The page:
In farming, there are essentially two periods of complete insanity each year. Sure, there are little sprinkles of craziness between the two, but planting and harvesting (in my mind, at least) are the busiest times of year on the farm.
We (again, I’m using this pronoun loosely) plant corn every spring. The process typically takes a few weeks and the days are long, long, long. The Dairy Man will spend hours upon hours in a tractor. I see him for brief meals on the go, or I don’t see him until he’s crawling into bed. So, that’s spring. After a summer of basking in the sun and growing tall and leafy, our corn stalks are ready to be harvested in early fall.
Two weeks ago we wrapped up the corn harvest. Excuse me for a moment while I pop a bottle of champagne and do a slightly awkward happy dance.
Finishing corn harvest is a significant milestone. At this point, things really slow down for farmers (with the exception of one more hay cutting). I’ve always loathed the cold and snow of winter, but I do enjoy the moderate reprieve in the farming lifestyle that comes during the colder months. Things move a little more slowly. The days are shorter and a “dawn till dusk” workday is inevitably truncated. I eat carbs, wear thick sweaters, and actually get to spend evenings with my husband.
As we entered our second harvest as a married couple, I started to get flashbacks of this time last year. These flashbacks, naturally melodramatic and a little bit whiny, reminded me of a time when I barely saw my husband, ate my meals alone, and did all of the housework by myself. These were the dark days of a newlywed country transplant. It’s a good thing the Dairy Man had the sense to marry me before corn harvest. I was already locked in. But I digress. This year I had the benefit of a toughened psyche thanks to 12 months of farming fun. When the Dairy Man said, “Well Jess, we start corn harvest tomorrow,” I knew what to expect.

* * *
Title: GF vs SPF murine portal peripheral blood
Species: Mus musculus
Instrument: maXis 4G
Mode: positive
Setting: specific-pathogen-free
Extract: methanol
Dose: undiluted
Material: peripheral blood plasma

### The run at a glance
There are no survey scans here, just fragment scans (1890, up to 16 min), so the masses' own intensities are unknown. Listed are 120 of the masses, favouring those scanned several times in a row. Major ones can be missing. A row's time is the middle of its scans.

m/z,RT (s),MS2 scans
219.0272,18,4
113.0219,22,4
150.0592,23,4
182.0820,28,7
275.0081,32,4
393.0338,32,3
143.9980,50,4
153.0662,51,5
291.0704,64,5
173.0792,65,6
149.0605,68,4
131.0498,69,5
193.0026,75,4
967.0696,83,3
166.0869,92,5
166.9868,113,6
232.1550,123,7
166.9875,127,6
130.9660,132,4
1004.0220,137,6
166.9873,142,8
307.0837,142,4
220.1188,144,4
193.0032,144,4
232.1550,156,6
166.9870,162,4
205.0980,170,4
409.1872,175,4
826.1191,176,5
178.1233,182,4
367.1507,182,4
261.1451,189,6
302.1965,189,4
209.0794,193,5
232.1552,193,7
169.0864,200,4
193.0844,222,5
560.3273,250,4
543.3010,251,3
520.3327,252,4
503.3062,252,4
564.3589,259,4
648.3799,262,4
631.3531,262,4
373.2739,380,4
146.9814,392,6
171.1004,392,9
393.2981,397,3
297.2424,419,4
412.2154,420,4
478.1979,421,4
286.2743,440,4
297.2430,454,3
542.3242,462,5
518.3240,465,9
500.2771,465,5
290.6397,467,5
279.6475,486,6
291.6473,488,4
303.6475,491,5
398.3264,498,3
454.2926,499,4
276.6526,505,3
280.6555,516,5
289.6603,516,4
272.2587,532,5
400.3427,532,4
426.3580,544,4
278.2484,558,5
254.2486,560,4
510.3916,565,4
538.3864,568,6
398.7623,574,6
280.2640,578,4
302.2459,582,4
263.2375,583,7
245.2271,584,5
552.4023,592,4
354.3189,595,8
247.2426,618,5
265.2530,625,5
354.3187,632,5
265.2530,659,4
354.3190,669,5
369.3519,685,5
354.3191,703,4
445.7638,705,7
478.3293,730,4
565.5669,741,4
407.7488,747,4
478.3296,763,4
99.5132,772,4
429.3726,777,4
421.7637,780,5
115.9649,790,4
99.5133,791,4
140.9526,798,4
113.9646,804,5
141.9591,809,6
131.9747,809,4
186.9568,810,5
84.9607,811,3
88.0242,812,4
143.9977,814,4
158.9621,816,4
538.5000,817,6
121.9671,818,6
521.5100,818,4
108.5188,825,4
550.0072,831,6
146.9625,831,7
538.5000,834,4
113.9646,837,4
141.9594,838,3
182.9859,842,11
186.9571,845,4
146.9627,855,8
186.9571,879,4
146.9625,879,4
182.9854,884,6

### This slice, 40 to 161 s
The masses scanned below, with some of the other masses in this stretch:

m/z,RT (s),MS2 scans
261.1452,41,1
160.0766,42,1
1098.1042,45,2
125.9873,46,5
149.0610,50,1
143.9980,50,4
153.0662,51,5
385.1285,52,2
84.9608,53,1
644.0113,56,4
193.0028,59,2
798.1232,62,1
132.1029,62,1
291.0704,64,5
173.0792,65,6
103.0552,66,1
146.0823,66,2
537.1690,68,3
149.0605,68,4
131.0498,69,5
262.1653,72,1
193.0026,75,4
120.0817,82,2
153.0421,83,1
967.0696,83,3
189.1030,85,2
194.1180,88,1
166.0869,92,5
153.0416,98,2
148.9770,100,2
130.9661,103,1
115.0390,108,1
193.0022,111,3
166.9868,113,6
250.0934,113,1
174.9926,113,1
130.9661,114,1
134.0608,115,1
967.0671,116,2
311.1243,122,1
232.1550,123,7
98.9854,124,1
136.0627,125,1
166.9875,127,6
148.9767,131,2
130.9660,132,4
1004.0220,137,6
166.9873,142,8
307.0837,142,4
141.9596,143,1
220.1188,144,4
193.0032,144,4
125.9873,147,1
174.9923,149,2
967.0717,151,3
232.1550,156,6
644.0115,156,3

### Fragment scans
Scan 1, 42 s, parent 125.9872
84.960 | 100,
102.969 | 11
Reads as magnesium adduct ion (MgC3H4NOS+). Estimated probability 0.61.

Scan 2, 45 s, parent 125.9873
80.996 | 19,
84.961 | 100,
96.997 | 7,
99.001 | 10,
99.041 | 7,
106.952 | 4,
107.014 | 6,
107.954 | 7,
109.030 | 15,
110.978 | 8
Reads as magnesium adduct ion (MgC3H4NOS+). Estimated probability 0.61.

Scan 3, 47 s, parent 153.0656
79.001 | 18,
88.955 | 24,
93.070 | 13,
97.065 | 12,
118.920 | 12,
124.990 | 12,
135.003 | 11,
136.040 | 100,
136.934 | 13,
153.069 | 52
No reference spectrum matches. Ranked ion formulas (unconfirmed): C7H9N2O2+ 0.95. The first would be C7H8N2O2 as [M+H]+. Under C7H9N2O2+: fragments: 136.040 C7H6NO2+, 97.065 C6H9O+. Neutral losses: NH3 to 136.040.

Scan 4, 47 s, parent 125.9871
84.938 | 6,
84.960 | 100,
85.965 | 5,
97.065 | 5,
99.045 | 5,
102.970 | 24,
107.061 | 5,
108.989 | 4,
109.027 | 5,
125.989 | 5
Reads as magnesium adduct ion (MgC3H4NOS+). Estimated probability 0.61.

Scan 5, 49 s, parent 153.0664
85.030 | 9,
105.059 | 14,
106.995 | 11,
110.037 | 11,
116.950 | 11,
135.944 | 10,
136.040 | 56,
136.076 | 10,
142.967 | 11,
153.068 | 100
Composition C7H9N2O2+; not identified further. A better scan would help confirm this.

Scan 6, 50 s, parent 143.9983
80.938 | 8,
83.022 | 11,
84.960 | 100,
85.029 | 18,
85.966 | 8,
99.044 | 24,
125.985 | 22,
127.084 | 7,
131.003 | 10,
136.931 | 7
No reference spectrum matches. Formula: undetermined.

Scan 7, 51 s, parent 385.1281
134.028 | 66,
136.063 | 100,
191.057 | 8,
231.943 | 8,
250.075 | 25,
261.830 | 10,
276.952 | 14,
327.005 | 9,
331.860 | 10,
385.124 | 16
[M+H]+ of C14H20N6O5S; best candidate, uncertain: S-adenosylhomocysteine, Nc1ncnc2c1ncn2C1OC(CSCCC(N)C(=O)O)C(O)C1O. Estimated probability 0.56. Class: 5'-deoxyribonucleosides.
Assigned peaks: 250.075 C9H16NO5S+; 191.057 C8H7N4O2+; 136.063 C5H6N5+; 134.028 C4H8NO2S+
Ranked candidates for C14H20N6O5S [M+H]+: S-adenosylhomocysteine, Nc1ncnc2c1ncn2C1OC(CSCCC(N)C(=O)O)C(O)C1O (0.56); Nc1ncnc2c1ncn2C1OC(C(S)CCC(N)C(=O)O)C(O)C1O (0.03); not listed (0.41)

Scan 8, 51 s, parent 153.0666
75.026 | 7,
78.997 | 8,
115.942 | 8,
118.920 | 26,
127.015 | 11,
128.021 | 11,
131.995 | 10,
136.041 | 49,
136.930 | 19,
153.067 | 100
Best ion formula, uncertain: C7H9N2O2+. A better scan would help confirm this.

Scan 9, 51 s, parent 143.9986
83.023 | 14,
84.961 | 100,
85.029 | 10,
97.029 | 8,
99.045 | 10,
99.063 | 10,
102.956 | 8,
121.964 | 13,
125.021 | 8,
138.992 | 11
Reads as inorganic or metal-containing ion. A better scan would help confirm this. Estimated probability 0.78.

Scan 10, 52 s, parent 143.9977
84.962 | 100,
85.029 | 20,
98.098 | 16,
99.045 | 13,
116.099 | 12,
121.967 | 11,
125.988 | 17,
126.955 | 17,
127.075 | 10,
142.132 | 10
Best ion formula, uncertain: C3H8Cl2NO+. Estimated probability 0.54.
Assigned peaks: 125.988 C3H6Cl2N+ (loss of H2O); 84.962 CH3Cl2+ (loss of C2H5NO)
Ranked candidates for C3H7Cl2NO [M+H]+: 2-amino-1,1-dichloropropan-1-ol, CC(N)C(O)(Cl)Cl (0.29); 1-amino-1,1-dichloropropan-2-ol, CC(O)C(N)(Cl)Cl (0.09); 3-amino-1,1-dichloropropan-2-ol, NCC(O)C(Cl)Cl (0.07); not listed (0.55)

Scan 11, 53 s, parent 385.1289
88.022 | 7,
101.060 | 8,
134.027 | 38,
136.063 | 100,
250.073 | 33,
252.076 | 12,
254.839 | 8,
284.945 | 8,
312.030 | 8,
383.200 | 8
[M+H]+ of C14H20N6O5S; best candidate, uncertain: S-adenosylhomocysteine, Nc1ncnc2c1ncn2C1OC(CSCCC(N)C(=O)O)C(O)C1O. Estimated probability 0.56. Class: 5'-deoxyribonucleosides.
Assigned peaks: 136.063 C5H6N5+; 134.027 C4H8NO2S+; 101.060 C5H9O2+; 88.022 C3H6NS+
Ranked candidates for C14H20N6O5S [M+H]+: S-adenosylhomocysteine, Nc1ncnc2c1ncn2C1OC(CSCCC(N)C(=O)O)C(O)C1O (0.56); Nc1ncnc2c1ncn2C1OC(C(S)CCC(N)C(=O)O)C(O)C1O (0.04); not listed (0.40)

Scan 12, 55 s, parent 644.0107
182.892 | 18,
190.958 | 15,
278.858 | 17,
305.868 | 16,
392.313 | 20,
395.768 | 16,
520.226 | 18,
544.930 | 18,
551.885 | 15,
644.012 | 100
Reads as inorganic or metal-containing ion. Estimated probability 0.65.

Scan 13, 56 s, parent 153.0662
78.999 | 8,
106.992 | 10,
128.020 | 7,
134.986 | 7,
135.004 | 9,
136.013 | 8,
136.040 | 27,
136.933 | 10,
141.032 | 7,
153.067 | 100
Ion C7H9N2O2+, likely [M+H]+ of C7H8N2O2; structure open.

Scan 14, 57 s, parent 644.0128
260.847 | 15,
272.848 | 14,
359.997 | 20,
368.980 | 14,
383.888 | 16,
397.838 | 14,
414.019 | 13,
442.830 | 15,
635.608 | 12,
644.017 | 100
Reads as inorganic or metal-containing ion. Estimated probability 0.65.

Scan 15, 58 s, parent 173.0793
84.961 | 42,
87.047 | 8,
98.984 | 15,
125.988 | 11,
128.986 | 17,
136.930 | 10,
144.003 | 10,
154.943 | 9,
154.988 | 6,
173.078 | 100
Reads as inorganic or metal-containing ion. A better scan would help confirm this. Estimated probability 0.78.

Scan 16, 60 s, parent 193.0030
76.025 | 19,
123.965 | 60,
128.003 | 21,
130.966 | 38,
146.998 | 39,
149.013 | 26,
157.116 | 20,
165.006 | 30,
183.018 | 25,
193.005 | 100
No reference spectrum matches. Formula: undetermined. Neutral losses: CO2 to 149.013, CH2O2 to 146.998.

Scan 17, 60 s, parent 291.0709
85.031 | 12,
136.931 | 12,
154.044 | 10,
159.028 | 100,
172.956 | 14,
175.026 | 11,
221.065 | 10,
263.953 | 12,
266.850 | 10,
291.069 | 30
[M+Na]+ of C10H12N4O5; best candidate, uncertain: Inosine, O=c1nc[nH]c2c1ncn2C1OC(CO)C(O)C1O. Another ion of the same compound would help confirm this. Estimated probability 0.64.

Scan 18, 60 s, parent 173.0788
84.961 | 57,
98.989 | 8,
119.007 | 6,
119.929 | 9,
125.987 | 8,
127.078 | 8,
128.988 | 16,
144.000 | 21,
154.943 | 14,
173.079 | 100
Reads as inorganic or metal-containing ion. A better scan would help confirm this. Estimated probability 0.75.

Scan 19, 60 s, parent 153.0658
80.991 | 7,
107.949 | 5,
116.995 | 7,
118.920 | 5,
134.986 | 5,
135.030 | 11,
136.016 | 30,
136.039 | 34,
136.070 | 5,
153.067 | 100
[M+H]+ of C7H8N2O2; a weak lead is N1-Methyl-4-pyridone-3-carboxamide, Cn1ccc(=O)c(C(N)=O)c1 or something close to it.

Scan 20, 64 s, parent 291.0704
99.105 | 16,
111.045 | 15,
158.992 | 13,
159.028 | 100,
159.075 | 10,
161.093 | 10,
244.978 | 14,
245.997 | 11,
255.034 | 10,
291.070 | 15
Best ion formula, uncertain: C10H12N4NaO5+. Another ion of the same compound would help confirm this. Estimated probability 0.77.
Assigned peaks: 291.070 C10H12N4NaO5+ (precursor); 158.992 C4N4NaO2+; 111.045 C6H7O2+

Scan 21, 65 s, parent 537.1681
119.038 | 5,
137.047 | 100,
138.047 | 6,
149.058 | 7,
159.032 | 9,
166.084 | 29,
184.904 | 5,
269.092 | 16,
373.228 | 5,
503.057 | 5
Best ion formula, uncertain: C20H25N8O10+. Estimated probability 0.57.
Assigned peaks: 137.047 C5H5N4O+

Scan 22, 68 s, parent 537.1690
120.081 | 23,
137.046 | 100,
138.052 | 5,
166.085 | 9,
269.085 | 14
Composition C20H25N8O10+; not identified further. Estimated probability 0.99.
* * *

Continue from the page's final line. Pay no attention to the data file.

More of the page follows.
With my commute and work schedule, I wasn’t able to get as many in-action harvest shots as I would have liked, but I did get a picture of THE PACK. Well, more specifically, it’s one of THE PACKS, but this is the biggest by far.
All 700+ acres of our corn is harvested for cow food. Corn is just one of the many ingredients that goes into our feed rations, but it is by far the biggest component. Unlike sweet corn, which is grown for biped consumption, our corn grows all summer long and is harvested right before it dries up.
During corn harvest, a machine called a chopper drives through the field and chops up the corn, stalks and all. This product is called corn silage:
When you harvest corn, you have two options for storage: in ag bags or in large packs covered by plastic sheets and tires. The Dairy Man and his father used both methods of storage this year. Ag bags are easier to seal to ensure that the corn silage doesn’t get moldy, but packs are more space-efficient. Since we had a LOT of corn to put up this year, we went with both.
The process of bagging corn silage is essentially identical to that of bagging hay. Trucks drive the silage to the bagger and the Dairy Man makes sure the bags get loaded properly.
Packing corn silage, on the other hand, involves making a huge pile of corn and driving over it with a tractor to pack it. Hence: the pack. Once the pack is finished, the farmers cover it with plastic sheets and tires to keep out any trace of oxygen.
One night I had the opportunity to ride on the pack with the Dairy Man. And, oh dear, I was bored after about 30 seconds. Basically the Dairy Man drives up and down, up and down, up and down the pack ALL DAY LONG. Backwards, forwards, backwards, forwards, backwards, forwards. Talk about seasickness. The reason they undertake this monotonous task is because the pack of corn has to be tightly compacted in order for the corn silage to be preserved over the next year. So they drive on the pack. Up and down. Backward and forwards. All.day.long. My husband is a better man than I.
Though, I must say, the view from the top of the pack wasn’t half bad.
Corn harvest is finished, but our cows will be chowing on the silage from these bags and packs for the next year. And really, it’s all about the cows.